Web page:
The mother of Richard Collins III, the black Army lieutenant who was fatally stabbed by a white former University of Maryland student, begged lawmakers on Tuesday to broaden the state’s hate-crime law so that no other mother feels “the pain I feel daily.”

Gripping a tissue with one hand and forming a fist with the other, Dawn Collins told the Senate Judicial Proceedings Committee that she did not know that the threshold in Maryland’s hate-crime law was so high that their son’s killer, Sean Urbanski, would not be convicted of violating it.

“You cannot imagine the shock and the dismay that my husband and I felt,” Collins said, pausing to compose herself, “when the judge dismissed the hate-crime charge. It brought back images of the day when those two state troopers came to my home at 7 o’clock in the morning to tell us my son was murdered.”

Collins and her husband, Richard Collins II, were joined by staff from the Prince George’s County State’s Attorney Office, Bowie State University students, victim’s rights advocates and anti-hate organizations, including the Anti-Defamation League and the Southern Poverty Law Center. They filled the committee room Tuesday to urge the General Assembly to amend the law.

“It’s a pretty simple bill, but it’s so meaningful,” Prince George’s County State’s Attorney Aisha Braveboy (D) told the panel. “In seeking justice we use the tools that you provide us, the law . . . so that we can seek justice for families. . . . When the law is not sufficient to provide that justice, we believe it is our duty to ask for changes.”

Urbanski was convicted in December of first-degree murder for stabbing Collins, 23, who had just received his military commission and was about to graduate from Bowie State University. But Judge Lawrence V. Hill Jr. dismissed the hate-crime charge against Urbanski, saying prosecutors had not met their legal burden of showing that the 2017 killing was motivated solely by racial hatred.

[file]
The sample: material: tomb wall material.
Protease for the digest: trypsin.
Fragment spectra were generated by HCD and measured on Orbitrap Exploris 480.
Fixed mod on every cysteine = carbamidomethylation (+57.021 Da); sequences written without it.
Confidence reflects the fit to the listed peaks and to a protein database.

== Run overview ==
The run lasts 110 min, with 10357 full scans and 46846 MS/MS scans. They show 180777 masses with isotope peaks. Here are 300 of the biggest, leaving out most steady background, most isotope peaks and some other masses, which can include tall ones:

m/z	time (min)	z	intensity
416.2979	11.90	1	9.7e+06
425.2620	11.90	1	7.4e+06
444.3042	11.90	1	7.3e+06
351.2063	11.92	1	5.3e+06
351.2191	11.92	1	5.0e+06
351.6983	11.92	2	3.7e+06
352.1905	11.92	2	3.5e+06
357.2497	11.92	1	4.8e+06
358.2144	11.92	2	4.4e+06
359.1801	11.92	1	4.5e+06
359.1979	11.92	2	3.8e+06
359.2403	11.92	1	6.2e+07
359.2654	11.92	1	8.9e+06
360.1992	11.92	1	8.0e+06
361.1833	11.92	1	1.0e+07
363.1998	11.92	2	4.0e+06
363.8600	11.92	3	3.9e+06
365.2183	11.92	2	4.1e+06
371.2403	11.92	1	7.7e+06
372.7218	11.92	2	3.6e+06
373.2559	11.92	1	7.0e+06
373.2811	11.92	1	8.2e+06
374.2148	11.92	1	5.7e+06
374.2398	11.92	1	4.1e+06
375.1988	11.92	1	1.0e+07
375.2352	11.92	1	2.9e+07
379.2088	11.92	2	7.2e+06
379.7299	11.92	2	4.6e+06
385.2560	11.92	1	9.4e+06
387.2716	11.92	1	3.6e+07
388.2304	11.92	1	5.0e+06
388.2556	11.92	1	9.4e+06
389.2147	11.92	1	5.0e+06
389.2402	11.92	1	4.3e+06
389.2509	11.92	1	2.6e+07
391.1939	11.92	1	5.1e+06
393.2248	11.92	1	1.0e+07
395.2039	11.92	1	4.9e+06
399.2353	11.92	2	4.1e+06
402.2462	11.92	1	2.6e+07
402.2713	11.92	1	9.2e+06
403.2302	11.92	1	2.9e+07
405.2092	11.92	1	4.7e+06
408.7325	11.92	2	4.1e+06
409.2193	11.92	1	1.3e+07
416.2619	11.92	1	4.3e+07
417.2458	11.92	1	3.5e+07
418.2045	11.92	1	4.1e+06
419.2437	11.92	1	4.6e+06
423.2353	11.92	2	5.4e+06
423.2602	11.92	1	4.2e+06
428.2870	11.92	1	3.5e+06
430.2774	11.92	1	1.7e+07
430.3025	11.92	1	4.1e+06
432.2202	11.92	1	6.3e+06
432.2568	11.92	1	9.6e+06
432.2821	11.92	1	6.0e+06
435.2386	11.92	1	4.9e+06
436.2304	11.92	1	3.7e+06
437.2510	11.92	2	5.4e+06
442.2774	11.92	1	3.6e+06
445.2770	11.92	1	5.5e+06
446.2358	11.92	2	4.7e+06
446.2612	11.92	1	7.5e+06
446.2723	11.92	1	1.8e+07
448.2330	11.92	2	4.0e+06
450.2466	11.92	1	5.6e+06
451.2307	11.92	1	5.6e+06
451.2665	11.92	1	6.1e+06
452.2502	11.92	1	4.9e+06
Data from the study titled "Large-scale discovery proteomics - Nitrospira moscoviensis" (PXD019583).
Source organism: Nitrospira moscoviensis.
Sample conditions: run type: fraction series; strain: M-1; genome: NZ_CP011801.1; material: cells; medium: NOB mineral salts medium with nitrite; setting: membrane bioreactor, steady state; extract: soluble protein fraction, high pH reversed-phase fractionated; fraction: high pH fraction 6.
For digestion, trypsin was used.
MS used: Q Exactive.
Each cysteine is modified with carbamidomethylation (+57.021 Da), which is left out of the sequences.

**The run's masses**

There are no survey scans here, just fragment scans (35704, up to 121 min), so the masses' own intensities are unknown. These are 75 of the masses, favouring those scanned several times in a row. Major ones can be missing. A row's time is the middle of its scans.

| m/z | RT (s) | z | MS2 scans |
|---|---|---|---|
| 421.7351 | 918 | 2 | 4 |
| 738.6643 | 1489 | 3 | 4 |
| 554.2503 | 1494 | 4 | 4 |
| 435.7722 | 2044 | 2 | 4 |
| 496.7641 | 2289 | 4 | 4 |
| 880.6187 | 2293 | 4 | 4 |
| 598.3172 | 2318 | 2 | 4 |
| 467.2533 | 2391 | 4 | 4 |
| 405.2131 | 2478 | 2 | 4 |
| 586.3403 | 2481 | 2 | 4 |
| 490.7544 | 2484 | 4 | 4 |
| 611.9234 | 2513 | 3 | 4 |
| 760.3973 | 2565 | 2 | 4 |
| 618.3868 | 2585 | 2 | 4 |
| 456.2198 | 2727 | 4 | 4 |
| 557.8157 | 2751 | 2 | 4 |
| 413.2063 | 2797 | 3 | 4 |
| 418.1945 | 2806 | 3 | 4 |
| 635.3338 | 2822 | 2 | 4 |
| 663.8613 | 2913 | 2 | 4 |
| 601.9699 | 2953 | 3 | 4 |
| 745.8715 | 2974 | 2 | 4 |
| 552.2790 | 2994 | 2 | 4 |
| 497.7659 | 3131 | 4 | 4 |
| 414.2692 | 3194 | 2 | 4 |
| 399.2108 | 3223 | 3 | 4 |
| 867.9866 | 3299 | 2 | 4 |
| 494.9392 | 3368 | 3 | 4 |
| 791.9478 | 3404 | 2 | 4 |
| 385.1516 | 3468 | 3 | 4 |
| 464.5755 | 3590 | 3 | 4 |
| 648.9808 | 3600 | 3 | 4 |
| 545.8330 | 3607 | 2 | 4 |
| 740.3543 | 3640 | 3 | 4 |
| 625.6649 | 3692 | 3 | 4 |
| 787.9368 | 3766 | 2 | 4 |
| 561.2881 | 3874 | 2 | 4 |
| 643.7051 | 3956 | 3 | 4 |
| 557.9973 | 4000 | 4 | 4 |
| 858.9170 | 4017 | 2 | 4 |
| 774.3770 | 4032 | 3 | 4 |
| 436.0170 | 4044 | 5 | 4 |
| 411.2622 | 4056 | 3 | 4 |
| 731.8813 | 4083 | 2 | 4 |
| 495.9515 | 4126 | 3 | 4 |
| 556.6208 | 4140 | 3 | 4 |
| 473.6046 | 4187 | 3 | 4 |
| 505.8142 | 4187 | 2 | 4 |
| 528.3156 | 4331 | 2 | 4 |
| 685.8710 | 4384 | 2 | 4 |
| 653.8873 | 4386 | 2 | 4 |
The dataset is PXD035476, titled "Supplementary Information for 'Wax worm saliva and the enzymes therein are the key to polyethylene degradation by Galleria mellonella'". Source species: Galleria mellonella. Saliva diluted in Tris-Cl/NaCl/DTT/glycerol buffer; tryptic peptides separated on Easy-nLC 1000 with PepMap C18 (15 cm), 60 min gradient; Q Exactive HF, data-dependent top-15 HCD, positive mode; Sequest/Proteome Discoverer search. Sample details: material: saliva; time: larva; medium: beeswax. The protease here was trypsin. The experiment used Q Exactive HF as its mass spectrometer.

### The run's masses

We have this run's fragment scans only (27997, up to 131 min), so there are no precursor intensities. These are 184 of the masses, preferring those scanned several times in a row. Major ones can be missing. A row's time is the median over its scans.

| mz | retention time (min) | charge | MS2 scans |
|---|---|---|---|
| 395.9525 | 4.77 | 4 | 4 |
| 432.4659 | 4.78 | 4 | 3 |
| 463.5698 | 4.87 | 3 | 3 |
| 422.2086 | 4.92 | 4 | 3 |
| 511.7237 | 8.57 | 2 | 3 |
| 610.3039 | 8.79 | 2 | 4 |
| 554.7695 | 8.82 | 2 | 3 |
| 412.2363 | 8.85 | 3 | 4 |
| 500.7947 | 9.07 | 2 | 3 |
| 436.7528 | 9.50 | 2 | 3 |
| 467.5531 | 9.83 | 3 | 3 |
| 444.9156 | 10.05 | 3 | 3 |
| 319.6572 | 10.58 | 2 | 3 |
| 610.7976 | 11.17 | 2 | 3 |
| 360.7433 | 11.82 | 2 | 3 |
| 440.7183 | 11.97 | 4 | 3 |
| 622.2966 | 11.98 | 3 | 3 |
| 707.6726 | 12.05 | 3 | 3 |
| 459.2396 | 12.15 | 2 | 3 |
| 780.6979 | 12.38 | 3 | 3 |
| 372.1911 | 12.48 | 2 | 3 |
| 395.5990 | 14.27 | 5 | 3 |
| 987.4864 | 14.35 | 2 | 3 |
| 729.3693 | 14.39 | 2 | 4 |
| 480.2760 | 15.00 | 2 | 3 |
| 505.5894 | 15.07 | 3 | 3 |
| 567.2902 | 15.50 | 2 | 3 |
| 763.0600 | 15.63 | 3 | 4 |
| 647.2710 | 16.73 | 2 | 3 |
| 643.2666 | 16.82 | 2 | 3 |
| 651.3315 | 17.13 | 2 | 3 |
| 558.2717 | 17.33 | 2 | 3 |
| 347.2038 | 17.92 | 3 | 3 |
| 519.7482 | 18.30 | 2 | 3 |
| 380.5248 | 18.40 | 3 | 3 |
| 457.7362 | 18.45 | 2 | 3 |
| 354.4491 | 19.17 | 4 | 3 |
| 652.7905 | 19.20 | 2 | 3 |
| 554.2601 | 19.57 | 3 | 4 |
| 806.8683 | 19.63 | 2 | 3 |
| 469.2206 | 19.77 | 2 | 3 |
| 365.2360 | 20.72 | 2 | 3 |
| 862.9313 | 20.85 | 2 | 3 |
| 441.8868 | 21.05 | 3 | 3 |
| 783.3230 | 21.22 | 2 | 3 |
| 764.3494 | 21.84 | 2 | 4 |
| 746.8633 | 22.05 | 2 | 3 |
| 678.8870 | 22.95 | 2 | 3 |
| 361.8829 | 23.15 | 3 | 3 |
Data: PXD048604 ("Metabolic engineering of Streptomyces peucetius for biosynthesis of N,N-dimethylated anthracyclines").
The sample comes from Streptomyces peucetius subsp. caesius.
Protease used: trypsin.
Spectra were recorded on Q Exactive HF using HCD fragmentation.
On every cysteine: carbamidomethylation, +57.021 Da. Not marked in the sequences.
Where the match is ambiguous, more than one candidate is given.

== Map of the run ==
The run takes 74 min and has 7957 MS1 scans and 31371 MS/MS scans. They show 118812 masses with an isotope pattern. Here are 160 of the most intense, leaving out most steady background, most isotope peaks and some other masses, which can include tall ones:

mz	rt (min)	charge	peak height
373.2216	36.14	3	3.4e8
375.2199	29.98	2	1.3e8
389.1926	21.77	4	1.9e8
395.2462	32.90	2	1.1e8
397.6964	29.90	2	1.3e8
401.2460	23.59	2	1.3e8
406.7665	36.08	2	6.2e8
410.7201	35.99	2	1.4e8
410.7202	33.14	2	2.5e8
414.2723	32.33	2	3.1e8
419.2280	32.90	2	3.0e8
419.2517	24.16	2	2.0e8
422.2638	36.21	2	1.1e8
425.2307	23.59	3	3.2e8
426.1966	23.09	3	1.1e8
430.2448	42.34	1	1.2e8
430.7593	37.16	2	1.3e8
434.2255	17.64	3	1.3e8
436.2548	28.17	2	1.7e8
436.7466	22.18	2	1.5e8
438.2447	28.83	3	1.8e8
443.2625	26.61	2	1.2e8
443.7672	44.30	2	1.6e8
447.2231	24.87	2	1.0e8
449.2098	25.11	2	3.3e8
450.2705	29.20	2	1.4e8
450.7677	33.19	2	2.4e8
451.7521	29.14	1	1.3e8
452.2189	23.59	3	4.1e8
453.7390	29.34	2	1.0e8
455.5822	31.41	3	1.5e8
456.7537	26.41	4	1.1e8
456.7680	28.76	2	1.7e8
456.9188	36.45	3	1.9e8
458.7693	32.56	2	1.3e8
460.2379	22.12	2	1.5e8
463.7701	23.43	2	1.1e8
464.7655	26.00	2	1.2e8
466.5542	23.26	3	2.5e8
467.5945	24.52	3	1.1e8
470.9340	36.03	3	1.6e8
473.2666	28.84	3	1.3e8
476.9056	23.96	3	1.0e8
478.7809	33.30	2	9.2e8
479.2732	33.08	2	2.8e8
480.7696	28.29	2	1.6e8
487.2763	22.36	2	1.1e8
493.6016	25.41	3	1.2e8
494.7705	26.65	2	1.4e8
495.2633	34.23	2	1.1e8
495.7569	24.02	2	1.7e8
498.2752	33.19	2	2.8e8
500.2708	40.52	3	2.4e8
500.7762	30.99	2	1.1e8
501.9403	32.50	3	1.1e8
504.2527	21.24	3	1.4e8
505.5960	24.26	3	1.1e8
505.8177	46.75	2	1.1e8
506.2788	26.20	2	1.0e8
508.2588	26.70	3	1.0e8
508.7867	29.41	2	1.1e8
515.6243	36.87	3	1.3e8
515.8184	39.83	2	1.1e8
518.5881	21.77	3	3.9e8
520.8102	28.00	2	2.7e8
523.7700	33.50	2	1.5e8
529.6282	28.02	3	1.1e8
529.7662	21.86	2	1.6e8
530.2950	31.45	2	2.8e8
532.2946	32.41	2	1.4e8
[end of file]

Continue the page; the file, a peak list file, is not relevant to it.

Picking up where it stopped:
Prosecutors said Urbanski bypassed two other people — a white man and an Asian woman — at a bus stop near the University of Maryland campus and attacked Collins because he was black.

They produced a record of Urbanski’s history of racism, including evidence on his phone that he had joined a white-supremacist Facebook group called “Alt-Reich: Nation” and downloaded several racist memes that demeaned African Americans and other minorities and endorsed violence against them.

But Urbanski’s attorneys argued that Collins was attacked instead of the others simply because he was the only one to engage Urbanski when he declined to step aside. They said Urbanski acted on an alcohol-fueled impulse.

Leaders of anti-hate groups and prosecutors said Tuesday that it is increasingly difficult to bring hate-crime charges against suspects because the laws are written too narrowly.

“Requiring prosecutors to prove that hate or bias was the sole motivating factor underlying a crime is an extremely high standard that gives hate-crime offenders an easy defense,” said Meredith Weisel, the senior associate director at the ADL’s office for the D.C. region.

After the dismissal, Braveboy and Collins’s parents vowed to push for changes in the law.

The bill, which is being called “2nd Lieutenant Richard Collins, III’s Law,” allows a person to be charged with a hate crime if they were motivated “in whole or in part” by another person’s race, color, religious beliefs, sexual orientation, gender, disability, or national origin, or because another person or group is homeless.

Similar language is used in hate-crime laws in California, Tennessee and Wisconsin, according to the ADL.

Sen. Joanne C. Benson (D-Prince George’s) likened the hatred that led to Collins’s murder to the 1963 Birmingham church bombing that left four young girls dead and the mass shooting at the Pulse nightclub in Orlando.

“We are seeking today to move forward on the right side of history,” she said.

Attorney Kurt Wolfgang, the executive director of the Maryland Crime Victims’ Resource Center, said the current statute makes it nearly impossible to bring a charge and get a conviction.

Before the panel of lawmakers, he wondered aloud what case would proceed under the current law. “Someone writing a manifesto perhaps immediately before they committed a crime?” he theorized. “Or someone making a videotape stating their sole intentions to commit this offense on the basis of race or religion or sex, or whatever the case may be? It’s not going to happen. . . . There has to be a relaxation in the standard.”

After testifying, Dawn Collins left the committee hearing room and embraced Krystal Oriadha, founder of the LGBTQ Dignity Project, who had cried as she testified about encountering bias and hate.

“Don’t ever let anyone silence you,” Collins said as she wrapped her arms around Oriadha.